it's really not hard at all to see them. i'm not saying anything you're saying is wrong, you're 100% right, but i've never had more than an ounce of trouble spotting a big jet liner 40k feet up in the air, they stick out like a sore thumb. i have over 20/20 vision, and my job requires me to have brilliant eye sight as well, and being an artist helps quite a bit too. and the ones that i always find the most striking are the big jumbo jets way up where we are talking about, that leave no contrail. they way it used to be. i remember gazing up at countless planes when i was a kid. when we could hear them we all yelled PLANE and tried to be the first to find it, and i'm talking about the big airline planes, not some little hobbyist planes. they left no trail. i remember it was inerestin to watch their little white tails behind them but they didn't stretch out more than an inch (from the ground) before dissapearing, and i always noticed it and thought it was a little interesting. so what is the difference? you didn't comment on the temp up there, but you did comment on the temperature on the earth, which really shouldn't affect how they dissapate. and how can some completely dissapear no more than a mile behind the plane while others absolutely pollute the sky for the entire day? i'm not some hayseed, i've watched it a million times, i see the plane initially flying, see the long contrail, go about my business for the day, and its still there 10 hours later, some don't even completely dissapear until after nightfall. it's not a temp thing, so what's the difference between these two scenarios, because i'm not mistaking what i'm seeing.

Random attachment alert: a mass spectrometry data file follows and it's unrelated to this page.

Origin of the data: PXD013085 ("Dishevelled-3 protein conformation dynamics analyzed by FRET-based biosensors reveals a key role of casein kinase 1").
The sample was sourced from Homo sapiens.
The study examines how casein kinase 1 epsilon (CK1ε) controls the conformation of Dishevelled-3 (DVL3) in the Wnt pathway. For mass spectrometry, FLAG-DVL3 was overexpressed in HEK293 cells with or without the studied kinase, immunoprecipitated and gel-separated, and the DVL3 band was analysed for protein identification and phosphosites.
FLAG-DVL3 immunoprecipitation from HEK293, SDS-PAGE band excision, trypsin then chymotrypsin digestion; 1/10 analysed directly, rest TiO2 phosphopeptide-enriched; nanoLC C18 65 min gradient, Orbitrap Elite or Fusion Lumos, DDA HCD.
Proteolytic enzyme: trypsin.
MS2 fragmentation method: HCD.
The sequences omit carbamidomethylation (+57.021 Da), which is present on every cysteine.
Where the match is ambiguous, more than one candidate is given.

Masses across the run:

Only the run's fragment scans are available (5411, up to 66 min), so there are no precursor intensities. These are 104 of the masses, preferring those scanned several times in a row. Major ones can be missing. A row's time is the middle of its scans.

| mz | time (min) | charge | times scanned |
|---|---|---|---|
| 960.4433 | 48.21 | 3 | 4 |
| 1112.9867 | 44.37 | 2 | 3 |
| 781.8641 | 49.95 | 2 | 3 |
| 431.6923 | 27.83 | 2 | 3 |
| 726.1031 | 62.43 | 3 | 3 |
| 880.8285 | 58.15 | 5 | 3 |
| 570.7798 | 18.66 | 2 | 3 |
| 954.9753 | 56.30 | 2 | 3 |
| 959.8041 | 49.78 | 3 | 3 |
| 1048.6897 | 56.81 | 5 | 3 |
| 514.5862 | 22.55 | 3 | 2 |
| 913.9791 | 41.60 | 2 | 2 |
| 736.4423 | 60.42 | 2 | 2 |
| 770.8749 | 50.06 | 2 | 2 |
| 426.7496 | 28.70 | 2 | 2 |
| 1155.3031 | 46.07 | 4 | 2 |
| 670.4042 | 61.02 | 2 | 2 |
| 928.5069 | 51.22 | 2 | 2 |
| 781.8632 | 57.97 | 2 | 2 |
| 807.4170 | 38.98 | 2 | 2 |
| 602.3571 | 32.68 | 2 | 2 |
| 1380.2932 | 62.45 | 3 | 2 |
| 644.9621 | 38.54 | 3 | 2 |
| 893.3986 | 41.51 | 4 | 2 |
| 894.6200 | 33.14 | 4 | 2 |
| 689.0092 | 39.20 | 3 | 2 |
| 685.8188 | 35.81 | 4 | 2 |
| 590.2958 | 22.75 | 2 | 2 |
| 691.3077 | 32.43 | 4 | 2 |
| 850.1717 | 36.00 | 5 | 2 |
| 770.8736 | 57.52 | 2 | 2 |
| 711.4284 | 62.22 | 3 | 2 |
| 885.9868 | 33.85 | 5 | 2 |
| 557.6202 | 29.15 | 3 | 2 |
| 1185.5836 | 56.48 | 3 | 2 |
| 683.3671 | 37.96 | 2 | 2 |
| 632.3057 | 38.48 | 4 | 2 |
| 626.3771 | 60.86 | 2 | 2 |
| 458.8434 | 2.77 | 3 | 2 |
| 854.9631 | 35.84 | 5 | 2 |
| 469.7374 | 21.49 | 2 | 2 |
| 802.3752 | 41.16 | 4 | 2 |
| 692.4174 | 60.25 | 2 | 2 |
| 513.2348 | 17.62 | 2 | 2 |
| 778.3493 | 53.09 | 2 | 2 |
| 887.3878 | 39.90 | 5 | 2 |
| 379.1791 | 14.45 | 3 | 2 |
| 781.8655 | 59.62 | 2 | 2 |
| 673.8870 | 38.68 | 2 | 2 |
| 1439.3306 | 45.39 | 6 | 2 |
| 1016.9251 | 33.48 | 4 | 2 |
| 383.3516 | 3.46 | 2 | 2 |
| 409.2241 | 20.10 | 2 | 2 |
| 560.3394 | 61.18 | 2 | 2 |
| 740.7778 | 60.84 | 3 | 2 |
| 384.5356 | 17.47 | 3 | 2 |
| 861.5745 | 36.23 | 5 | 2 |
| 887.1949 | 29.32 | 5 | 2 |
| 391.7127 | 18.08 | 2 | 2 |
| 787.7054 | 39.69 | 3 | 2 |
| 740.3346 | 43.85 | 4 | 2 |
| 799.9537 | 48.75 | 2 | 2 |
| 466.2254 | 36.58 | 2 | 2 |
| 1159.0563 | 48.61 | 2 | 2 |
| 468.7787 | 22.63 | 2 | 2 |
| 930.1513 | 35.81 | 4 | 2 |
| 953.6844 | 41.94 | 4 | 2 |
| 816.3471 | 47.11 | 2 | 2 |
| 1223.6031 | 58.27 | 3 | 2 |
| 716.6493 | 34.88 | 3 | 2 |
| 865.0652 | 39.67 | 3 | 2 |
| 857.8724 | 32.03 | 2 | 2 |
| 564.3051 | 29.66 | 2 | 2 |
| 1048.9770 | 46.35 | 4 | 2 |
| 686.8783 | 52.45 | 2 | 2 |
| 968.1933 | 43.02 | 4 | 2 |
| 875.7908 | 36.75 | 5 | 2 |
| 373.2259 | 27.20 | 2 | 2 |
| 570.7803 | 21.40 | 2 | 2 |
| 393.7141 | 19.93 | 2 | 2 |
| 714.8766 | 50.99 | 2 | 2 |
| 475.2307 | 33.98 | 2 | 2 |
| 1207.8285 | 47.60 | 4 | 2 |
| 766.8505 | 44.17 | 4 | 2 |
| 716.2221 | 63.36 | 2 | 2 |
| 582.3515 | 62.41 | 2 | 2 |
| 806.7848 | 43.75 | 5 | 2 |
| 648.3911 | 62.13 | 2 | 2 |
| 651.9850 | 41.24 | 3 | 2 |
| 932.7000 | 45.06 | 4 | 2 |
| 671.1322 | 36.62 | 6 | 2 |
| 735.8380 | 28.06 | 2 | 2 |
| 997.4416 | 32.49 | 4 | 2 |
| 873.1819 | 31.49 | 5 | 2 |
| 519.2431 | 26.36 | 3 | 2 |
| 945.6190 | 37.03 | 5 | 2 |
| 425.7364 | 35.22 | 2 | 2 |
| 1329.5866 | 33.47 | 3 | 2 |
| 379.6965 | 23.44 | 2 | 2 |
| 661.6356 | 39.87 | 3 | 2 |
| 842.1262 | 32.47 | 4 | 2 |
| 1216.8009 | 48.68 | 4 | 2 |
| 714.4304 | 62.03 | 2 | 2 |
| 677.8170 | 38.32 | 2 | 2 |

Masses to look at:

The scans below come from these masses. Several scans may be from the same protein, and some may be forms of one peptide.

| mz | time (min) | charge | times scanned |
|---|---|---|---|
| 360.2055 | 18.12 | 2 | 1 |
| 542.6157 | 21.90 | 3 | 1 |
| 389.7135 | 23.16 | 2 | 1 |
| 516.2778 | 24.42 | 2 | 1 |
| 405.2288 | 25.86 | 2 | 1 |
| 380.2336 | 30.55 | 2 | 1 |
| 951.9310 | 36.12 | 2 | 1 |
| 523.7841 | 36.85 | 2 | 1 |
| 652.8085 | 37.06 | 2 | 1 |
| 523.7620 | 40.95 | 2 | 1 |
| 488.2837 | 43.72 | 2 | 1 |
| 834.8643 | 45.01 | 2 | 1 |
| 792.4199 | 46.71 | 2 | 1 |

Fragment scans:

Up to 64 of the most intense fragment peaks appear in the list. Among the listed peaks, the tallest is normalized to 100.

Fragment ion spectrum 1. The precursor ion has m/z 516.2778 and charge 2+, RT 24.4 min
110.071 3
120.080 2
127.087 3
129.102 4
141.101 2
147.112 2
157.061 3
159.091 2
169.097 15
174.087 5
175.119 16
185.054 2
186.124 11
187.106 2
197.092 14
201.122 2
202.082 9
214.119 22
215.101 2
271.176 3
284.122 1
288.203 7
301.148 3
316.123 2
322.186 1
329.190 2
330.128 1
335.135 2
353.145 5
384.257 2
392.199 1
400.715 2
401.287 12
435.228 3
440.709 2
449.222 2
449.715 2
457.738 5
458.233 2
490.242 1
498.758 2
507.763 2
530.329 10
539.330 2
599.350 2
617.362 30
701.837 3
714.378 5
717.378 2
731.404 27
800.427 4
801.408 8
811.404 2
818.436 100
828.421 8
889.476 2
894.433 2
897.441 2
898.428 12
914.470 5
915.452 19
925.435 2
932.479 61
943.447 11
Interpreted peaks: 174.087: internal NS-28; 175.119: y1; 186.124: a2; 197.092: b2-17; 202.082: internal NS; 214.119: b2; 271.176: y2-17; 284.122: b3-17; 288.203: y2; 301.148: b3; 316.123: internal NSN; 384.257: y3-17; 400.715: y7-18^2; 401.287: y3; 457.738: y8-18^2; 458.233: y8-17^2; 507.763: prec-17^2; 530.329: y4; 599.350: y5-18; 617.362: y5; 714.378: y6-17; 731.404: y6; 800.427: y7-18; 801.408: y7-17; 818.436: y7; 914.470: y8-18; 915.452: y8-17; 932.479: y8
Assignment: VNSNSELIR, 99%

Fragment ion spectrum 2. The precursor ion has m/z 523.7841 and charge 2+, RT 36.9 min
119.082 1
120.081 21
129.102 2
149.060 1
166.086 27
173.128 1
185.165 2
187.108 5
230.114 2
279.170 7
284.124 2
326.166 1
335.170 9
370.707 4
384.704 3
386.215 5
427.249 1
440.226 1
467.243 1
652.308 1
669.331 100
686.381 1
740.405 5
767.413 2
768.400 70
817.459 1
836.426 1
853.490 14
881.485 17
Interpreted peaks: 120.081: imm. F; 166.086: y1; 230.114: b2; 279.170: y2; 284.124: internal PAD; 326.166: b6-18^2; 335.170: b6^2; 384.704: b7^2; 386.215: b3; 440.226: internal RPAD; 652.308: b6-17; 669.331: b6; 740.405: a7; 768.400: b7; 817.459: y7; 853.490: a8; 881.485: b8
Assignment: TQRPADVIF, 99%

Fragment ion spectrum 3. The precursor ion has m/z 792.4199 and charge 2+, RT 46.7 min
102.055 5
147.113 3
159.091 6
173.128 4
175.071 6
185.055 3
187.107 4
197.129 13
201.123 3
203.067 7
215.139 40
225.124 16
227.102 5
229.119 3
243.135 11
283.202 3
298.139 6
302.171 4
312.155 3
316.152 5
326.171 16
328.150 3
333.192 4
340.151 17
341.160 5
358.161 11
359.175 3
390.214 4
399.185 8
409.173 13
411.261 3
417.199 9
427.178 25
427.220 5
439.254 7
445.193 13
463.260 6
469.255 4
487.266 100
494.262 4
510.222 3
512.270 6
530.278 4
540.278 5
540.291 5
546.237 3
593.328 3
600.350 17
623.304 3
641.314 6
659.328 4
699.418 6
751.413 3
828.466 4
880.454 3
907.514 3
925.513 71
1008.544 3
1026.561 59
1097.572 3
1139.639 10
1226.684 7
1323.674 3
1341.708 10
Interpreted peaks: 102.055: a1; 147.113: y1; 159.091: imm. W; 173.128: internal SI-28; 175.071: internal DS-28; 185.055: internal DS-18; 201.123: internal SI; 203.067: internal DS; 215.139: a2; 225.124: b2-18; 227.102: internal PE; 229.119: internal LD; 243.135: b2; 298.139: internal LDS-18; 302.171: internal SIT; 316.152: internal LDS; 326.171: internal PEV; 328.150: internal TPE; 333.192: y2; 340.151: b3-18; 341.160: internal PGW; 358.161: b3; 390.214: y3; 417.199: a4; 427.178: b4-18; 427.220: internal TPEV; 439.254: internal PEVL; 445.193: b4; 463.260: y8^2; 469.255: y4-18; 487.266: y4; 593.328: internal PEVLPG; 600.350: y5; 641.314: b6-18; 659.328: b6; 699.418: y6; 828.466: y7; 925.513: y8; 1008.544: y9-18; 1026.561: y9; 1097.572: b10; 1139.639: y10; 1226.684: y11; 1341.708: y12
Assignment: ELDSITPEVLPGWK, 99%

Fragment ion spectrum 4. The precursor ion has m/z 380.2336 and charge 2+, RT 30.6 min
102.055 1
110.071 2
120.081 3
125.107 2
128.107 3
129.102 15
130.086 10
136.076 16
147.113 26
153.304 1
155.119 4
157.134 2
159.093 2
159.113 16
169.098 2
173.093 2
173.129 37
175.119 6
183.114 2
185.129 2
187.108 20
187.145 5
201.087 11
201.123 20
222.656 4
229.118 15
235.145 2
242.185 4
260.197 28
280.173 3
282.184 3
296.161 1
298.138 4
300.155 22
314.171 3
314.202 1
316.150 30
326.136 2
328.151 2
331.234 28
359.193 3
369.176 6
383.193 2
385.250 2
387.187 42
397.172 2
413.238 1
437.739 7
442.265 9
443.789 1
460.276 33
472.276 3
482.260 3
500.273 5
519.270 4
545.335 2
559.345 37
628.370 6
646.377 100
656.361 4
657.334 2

posted on Aug, 1 2011 @ 02:53 PM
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Originally posted by shagreen heart

it's really not hard at all to see them. i'm not saying anything you're saying is wrong, you're 100% right, but i've never had more than an ounce of trouble spotting a big jet liner 40k feet up in the air, they stick out like a sore thumb. i have over 20/20 vision, and my job requires me to have brilliant eye sight as well, and being an artist helps quite a bit too.


I really don't think you are seeing every plane that flies over you at 40,000 feet. That 7.5 miles away if directly overhead - which is only is for a minute or two. Most of the time the potentially visible traffic at 40,000 feet is 10-50 miles away (measured directly). You see it when it's leaving a contrail. You don't see it when it is not.

Where do you live? Maybe there's some on-line flight tracker that could show you what is overhead, then you could try to see it.

Try Wolfram Alpha, for example:

www.wolframalpha.com...



posted on Aug, 1 2011 @ 04:53 PM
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Originally posted by shagreen heart